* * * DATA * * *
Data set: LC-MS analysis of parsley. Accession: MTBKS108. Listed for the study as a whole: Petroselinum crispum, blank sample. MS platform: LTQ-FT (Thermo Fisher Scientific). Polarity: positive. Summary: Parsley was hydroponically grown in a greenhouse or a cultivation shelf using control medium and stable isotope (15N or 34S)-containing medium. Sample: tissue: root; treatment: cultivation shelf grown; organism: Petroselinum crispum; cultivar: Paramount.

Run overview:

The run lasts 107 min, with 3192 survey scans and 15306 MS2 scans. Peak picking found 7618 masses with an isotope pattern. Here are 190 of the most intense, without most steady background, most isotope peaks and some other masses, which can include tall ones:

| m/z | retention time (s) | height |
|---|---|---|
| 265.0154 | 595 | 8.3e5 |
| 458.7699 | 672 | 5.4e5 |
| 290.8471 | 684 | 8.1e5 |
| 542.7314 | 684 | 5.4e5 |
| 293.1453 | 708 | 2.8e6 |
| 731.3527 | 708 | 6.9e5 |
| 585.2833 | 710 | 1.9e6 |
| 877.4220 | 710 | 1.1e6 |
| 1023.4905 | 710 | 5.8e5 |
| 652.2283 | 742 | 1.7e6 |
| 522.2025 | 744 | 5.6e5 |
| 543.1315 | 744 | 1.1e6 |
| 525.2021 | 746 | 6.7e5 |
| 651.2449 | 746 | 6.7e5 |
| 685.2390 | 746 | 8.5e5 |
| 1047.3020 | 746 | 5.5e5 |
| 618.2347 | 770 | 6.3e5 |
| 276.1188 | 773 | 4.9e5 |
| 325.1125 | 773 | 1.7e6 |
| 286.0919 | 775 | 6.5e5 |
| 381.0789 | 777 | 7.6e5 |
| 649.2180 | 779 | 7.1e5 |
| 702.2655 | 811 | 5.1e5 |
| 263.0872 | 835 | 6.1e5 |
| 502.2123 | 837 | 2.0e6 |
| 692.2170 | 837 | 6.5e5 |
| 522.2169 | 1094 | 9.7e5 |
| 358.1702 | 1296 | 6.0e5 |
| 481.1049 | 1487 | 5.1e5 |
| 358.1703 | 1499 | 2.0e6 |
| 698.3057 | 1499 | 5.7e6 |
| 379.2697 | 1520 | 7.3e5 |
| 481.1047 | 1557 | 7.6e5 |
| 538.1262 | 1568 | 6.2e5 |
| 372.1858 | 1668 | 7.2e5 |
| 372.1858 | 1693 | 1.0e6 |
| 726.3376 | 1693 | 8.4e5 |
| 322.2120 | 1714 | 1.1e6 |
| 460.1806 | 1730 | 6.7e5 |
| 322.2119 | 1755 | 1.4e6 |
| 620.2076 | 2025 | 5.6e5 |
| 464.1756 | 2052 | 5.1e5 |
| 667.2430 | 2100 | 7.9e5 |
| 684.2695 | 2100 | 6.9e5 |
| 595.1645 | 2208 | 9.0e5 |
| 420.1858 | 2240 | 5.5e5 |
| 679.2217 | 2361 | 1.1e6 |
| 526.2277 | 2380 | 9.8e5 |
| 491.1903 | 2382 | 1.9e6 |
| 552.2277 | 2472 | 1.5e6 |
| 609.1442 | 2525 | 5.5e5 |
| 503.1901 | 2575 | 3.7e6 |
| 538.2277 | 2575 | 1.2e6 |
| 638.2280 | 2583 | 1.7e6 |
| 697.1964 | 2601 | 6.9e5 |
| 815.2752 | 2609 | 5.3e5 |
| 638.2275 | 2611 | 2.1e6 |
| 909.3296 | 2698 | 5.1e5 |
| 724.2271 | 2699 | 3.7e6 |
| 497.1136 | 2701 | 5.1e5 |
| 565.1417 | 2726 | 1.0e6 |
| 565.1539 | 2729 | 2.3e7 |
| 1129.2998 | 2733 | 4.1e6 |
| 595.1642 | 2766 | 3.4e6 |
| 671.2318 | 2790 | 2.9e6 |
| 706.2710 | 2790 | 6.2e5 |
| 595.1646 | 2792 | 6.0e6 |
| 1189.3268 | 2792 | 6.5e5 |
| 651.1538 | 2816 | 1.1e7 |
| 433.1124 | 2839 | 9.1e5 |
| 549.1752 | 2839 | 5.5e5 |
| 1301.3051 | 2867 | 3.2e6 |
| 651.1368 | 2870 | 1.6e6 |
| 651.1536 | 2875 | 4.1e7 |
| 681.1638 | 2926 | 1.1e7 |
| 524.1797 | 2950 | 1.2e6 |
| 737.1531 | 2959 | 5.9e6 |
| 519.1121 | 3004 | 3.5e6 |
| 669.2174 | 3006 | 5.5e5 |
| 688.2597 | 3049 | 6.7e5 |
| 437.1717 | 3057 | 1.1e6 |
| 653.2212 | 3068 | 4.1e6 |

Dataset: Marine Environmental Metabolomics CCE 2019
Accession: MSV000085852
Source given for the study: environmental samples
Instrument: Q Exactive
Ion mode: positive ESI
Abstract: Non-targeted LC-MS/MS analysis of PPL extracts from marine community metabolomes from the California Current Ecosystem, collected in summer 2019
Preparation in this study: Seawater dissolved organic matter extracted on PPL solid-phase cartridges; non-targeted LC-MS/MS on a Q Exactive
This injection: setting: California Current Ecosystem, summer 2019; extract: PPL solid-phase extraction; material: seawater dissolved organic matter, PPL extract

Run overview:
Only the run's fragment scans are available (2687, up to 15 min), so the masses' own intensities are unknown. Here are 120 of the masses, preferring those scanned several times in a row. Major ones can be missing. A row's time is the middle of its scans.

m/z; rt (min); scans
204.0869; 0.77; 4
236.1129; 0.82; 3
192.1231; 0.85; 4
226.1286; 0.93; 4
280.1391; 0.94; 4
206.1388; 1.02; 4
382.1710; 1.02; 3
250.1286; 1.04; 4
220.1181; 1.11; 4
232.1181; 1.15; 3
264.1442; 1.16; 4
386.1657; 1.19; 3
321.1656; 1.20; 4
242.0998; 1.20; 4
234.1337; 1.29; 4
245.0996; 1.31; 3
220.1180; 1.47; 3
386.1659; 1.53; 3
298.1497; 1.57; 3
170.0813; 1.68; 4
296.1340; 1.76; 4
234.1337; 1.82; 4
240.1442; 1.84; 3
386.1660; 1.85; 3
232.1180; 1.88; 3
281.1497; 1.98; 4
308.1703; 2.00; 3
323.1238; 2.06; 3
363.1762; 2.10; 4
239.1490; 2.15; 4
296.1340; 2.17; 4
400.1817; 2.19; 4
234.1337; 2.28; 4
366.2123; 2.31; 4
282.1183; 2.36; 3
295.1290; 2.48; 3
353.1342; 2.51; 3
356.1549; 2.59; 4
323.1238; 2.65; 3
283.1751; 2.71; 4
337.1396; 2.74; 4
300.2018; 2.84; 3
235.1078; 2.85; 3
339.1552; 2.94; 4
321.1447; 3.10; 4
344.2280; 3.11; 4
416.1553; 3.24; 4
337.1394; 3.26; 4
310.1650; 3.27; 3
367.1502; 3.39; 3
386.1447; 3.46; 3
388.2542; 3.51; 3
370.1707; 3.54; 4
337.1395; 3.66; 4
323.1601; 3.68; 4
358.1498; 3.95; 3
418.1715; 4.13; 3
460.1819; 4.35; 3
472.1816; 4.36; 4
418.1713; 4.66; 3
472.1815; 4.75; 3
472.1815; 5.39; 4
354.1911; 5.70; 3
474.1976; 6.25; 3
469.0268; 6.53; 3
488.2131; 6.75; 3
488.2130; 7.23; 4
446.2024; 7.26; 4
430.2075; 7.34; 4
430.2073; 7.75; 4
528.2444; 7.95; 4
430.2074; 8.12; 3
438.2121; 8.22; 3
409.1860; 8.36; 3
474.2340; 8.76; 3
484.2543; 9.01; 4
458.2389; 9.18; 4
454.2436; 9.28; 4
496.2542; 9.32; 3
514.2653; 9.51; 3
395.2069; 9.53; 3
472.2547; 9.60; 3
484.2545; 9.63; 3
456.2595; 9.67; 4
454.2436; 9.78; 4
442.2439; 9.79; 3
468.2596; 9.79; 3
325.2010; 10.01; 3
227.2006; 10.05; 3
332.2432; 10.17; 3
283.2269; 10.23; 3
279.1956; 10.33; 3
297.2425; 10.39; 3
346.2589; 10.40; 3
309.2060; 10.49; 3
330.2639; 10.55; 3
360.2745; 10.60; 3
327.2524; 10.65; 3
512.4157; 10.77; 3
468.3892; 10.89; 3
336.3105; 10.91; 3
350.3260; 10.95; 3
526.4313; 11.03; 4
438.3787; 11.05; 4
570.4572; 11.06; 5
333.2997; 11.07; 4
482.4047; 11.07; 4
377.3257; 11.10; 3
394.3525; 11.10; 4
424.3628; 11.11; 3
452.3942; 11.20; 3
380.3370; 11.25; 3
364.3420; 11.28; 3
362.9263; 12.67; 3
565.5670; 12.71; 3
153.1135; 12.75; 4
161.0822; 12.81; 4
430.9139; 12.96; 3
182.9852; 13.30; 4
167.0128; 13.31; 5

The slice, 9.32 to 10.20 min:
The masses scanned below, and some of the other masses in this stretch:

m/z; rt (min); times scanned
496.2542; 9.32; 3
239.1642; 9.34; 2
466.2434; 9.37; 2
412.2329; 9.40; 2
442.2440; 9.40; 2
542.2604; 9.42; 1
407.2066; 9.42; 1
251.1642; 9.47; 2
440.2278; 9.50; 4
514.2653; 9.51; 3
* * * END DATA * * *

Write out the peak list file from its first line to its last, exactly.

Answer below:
Data set: LC-MS analysis of parsley. Accession: MTBKS108. Listed for the study as a whole: Petroselinum crispum, blank sample. MS platform: LTQ-FT (Thermo Fisher Scientific). Polarity: positive. Summary: Parsley was hydroponically grown in a greenhouse or a cultivation shelf using control medium and stable isotope (15N or 34S)-containing medium. Sample: tissue: root; treatment: cultivation shelf grown; organism: Petroselinum crispum; cultivar: Paramount.

Run overview:

The run lasts 107 min, with 3192 survey scans and 15306 MS2 scans. Peak picking found 7618 masses with an isotope pattern. Here are 190 of the most intense, without most steady background, most isotope peaks and some other masses, which can include tall ones:

| m/z | retention time (s) | height |
|---|---|---|
| 265.0154 | 595 | 8.3e5 |
| 458.7699 | 672 | 5.4e5 |
| 290.8471 | 684 | 8.1e5 |
| 542.7314 | 684 | 5.4e5 |
| 293.1453 | 708 | 2.8e6 |
| 731.3527 | 708 | 6.9e5 |
| 585.2833 | 710 | 1.9e6 |
| 877.4220 | 710 | 1.1e6 |
| 1023.4905 | 710 | 5.8e5 |
| 652.2283 | 742 | 1.7e6 |
| 522.2025 | 744 | 5.6e5 |
| 543.1315 | 744 | 1.1e6 |
| 525.2021 | 746 | 6.7e5 |
| 651.2449 | 746 | 6.7e5 |
| 685.2390 | 746 | 8.5e5 |
| 1047.3020 | 746 | 5.5e5 |
| 618.2347 | 770 | 6.3e5 |
| 276.1188 | 773 | 4.9e5 |
| 325.1125 | 773 | 1.7e6 |
| 286.0919 | 775 | 6.5e5 |
| 381.0789 | 777 | 7.6e5 |
| 649.2180 | 779 | 7.1e5 |
| 702.2655 | 811 | 5.1e5 |
| 263.0872 | 835 | 6.1e5 |
| 502.2123 | 837 | 2.0e6 |
| 692.2170 | 837 | 6.5e5 |
| 522.2169 | 1094 | 9.7e5 |
| 358.1702 | 1296 | 6.0e5 |
| 481.1049 | 1487 | 5.1e5 |
| 358.1703 | 1499 | 2.0e6 |
| 698.3057 | 1499 | 5.7e6 |
| 379.2697 | 1520 | 7.3e5 |
| 481.1047 | 1557 | 7.6e5 |
| 538.1262 | 1568 | 6.2e5 |
| 372.1858 | 1668 | 7.2e5 |
| 372.1858 | 1693 | 1.0e6 |
| 726.3376 | 1693 | 8.4e5 |
| 322.2120 | 1714 | 1.1e6 |
| 460.1806 | 1730 | 6.7e5 |
| 322.2119 | 1755 | 1.4e6 |
| 620.2076 | 2025 | 5.6e5 |
| 464.1756 | 2052 | 5.1e5 |
| 667.2430 | 2100 | 7.9e5 |
| 684.2695 | 2100 | 6.9e5 |
| 595.1645 | 2208 | 9.0e5 |
| 420.1858 | 2240 | 5.5e5 |
| 679.2217 | 2361 | 1.1e6 |
| 526.2277 | 2380 | 9.8e5 |
| 491.1903 | 2382 | 1.9e6 |
| 552.2277 | 2472 | 1.5e6 |
| 609.1442 | 2525 | 5.5e5 |
| 503.1901 | 2575 | 3.7e6 |
| 538.2277 | 2575 | 1.2e6 |
| 638.2280 | 2583 | 1.7e6 |
| 697.1964 | 2601 | 6.9e5 |
| 815.2752 | 2609 | 5.3e5 |
| 638.2275 | 2611 | 2.1e6 |
| 909.3296 | 2698 | 5.1e5 |
| 724.2271 | 2699 | 3.7e6 |
| 497.1136 | 2701 | 5.1e5 |
| 565.1417 | 2726 | 1.0e6 |
| 565.1539 | 2729 | 2.3e7 |
| 1129.2998 | 2733 | 4.1e6 |
| 595.1642 | 2766 | 3.4e6 |
| 671.2318 | 2790 | 2.9e6 |
| 706.2710 | 2790 | 6.2e5 |
| 595.1646 | 2792 | 6.0e6 |
| 1189.3268 | 2792 | 6.5e5 |
| 651.1538 | 2816 | 1.1e7 |
| 433.1124 | 2839 | 9.1e5 |
| 549.1752 | 2839 | 5.5e5 |
| 1301.3051 | 2867 | 3.2e6 |
| 651.1368 | 2870 | 1.6e6 |
| 651.1536 | 2875 | 4.1e7 |
| 681.1638 | 2926 | 1.1e7 |
| 524.1797 | 2950 | 1.2e6 |
| 737.1531 | 2959 | 5.9e6 |
| 519.1121 | 3004 | 3.5e6 |
| 669.2174 | 3006 | 5.5e5 |
| 688.2597 | 3049 | 6.7e5 |
| 437.1717 | 3057 | 1.1e6 |
| 653.2212 | 3068 | 4.1e6 |

Dataset: Marine Environmental Metabolomics CCE 2019
Accession: MSV000085852
Source given for the study: environmental samples
Instrument: Q Exactive
Ion mode: positive ESI
Abstract: Non-targeted LC-MS/MS analysis of PPL extracts from marine community metabolomes from the California Current Ecosystem, collected in summer 2019
Preparation in this study: Seawater dissolved organic matter extracted on PPL solid-phase cartridges; non-targeted LC-MS/MS on a Q Exactive
This injection: setting: California Current Ecosystem, summer 2019; extract: PPL solid-phase extraction; material: seawater dissolved organic matter, PPL extract

Run overview:
Only the run's fragment scans are available (2687, up to 15 min), so the masses' own intensities are unknown. Here are 120 of the masses, preferring those scanned several times in a row. Major ones can be missing. A row's time is the middle of its scans.

m/z; rt (min); scans
204.0869; 0.77; 4
236.1129; 0.82; 3
192.1231; 0.85; 4
226.1286; 0.93; 4
280.1391; 0.94; 4
206.1388; 1.02; 4
382.1710; 1.02; 3
250.1286; 1.04; 4
220.1181; 1.11; 4
232.1181; 1.15; 3
264.1442; 1.16; 4
386.1657; 1.19; 3
321.1656; 1.20; 4
242.0998; 1.20; 4
234.1337; 1.29; 4
245.0996; 1.31; 3
220.1180; 1.47; 3
386.1659; 1.53; 3
298.1497; 1.57; 3
170.0813; 1.68; 4
296.1340; 1.76; 4
234.1337; 1.82; 4
240.1442; 1.84; 3
386.1660; 1.85; 3
232.1180; 1.88; 3
281.1497; 1.98; 4
308.1703; 2.00; 3
323.1238; 2.06; 3
363.1762; 2.10; 4
239.1490; 2.15; 4
296.1340; 2.17; 4
400.1817; 2.19; 4
234.1337; 2.28; 4
366.2123; 2.31; 4
282.1183; 2.36; 3
295.1290; 2.48; 3
353.1342; 2.51; 3
356.1549; 2.59; 4
323.1238; 2.65; 3
283.1751; 2.71; 4
337.1396; 2.74; 4
300.2018; 2.84; 3
235.1078; 2.85; 3
339.1552; 2.94; 4
321.1447; 3.10; 4
344.2280; 3.11; 4
416.1553; 3.24; 4
337.1394; 3.26; 4
310.1650; 3.27; 3
367.1502; 3.39; 3
386.1447; 3.46; 3
388.2542; 3.51; 3
370.1707; 3.54; 4
337.1395; 3.66; 4
323.1601; 3.68; 4
358.1498; 3.95; 3
418.1715; 4.13; 3
460.1819; 4.35; 3
472.1816; 4.36; 4
418.1713; 4.66; 3
472.1815; 4.75; 3
472.1815; 5.39; 4
354.1911; 5.70; 3
474.1976; 6.25; 3
469.0268; 6.53; 3
488.2131; 6.75; 3
488.2130; 7.23; 4
446.2024; 7.26; 4
430.2075; 7.34; 4
430.2073; 7.75; 4
528.2444; 7.95; 4
430.2074; 8.12; 3
438.2121; 8.22; 3
409.1860; 8.36; 3
474.2340; 8.76; 3
484.2543; 9.01; 4
458.2389; 9.18; 4
454.2436; 9.28; 4
496.2542; 9.32; 3
514.2653; 9.51; 3
395.2069; 9.53; 3
472.2547; 9.60; 3
484.2545; 9.63; 3
456.2595; 9.67; 4
454.2436; 9.78; 4
442.2439; 9.79; 3
468.2596; 9.79; 3
325.2010; 10.01; 3
227.2006; 10.05; 3
332.2432; 10.17; 3
283.2269; 10.23; 3
279.1956; 10.33; 3
297.2425; 10.39; 3
346.2589; 10.40; 3
309.2060; 10.49; 3
330.2639; 10.55; 3
360.2745; 10.60; 3
327.2524; 10.65; 3
512.4157; 10.77; 3
468.3892; 10.89; 3
336.3105; 10.91; 3
350.3260; 10.95; 3
526.4313; 11.03; 4
438.3787; 11.05; 4
570.4572; 11.06; 5
333.2997; 11.07; 4
482.4047; 11.07; 4
377.3257; 11.10; 3
394.3525; 11.10; 4
424.3628; 11.11; 3
452.3942; 11.20; 3
380.3370; 11.25; 3
364.3420; 11.28; 3
362.9263; 12.67; 3
565.5670; 12.71; 3
153.1135; 12.75; 4
161.0822; 12.81; 4
430.9139; 12.96; 3
182.9852; 13.30; 4
167.0128; 13.31; 5

The slice, 9.32 to 10.20 min:
The masses scanned below, and some of the other masses in this stretch:

m/z; rt (min); times scanned
496.2542; 9.32; 3
239.1642; 9.34; 2
466.2434; 9.37; 2
412.2329; 9.40; 2
442.2440; 9.40; 2
542.2604; 9.42; 1
407.2066; 9.42; 1
251.1642; 9.47; 2
440.2278; 9.50; 4
514.2653; 9.51; 3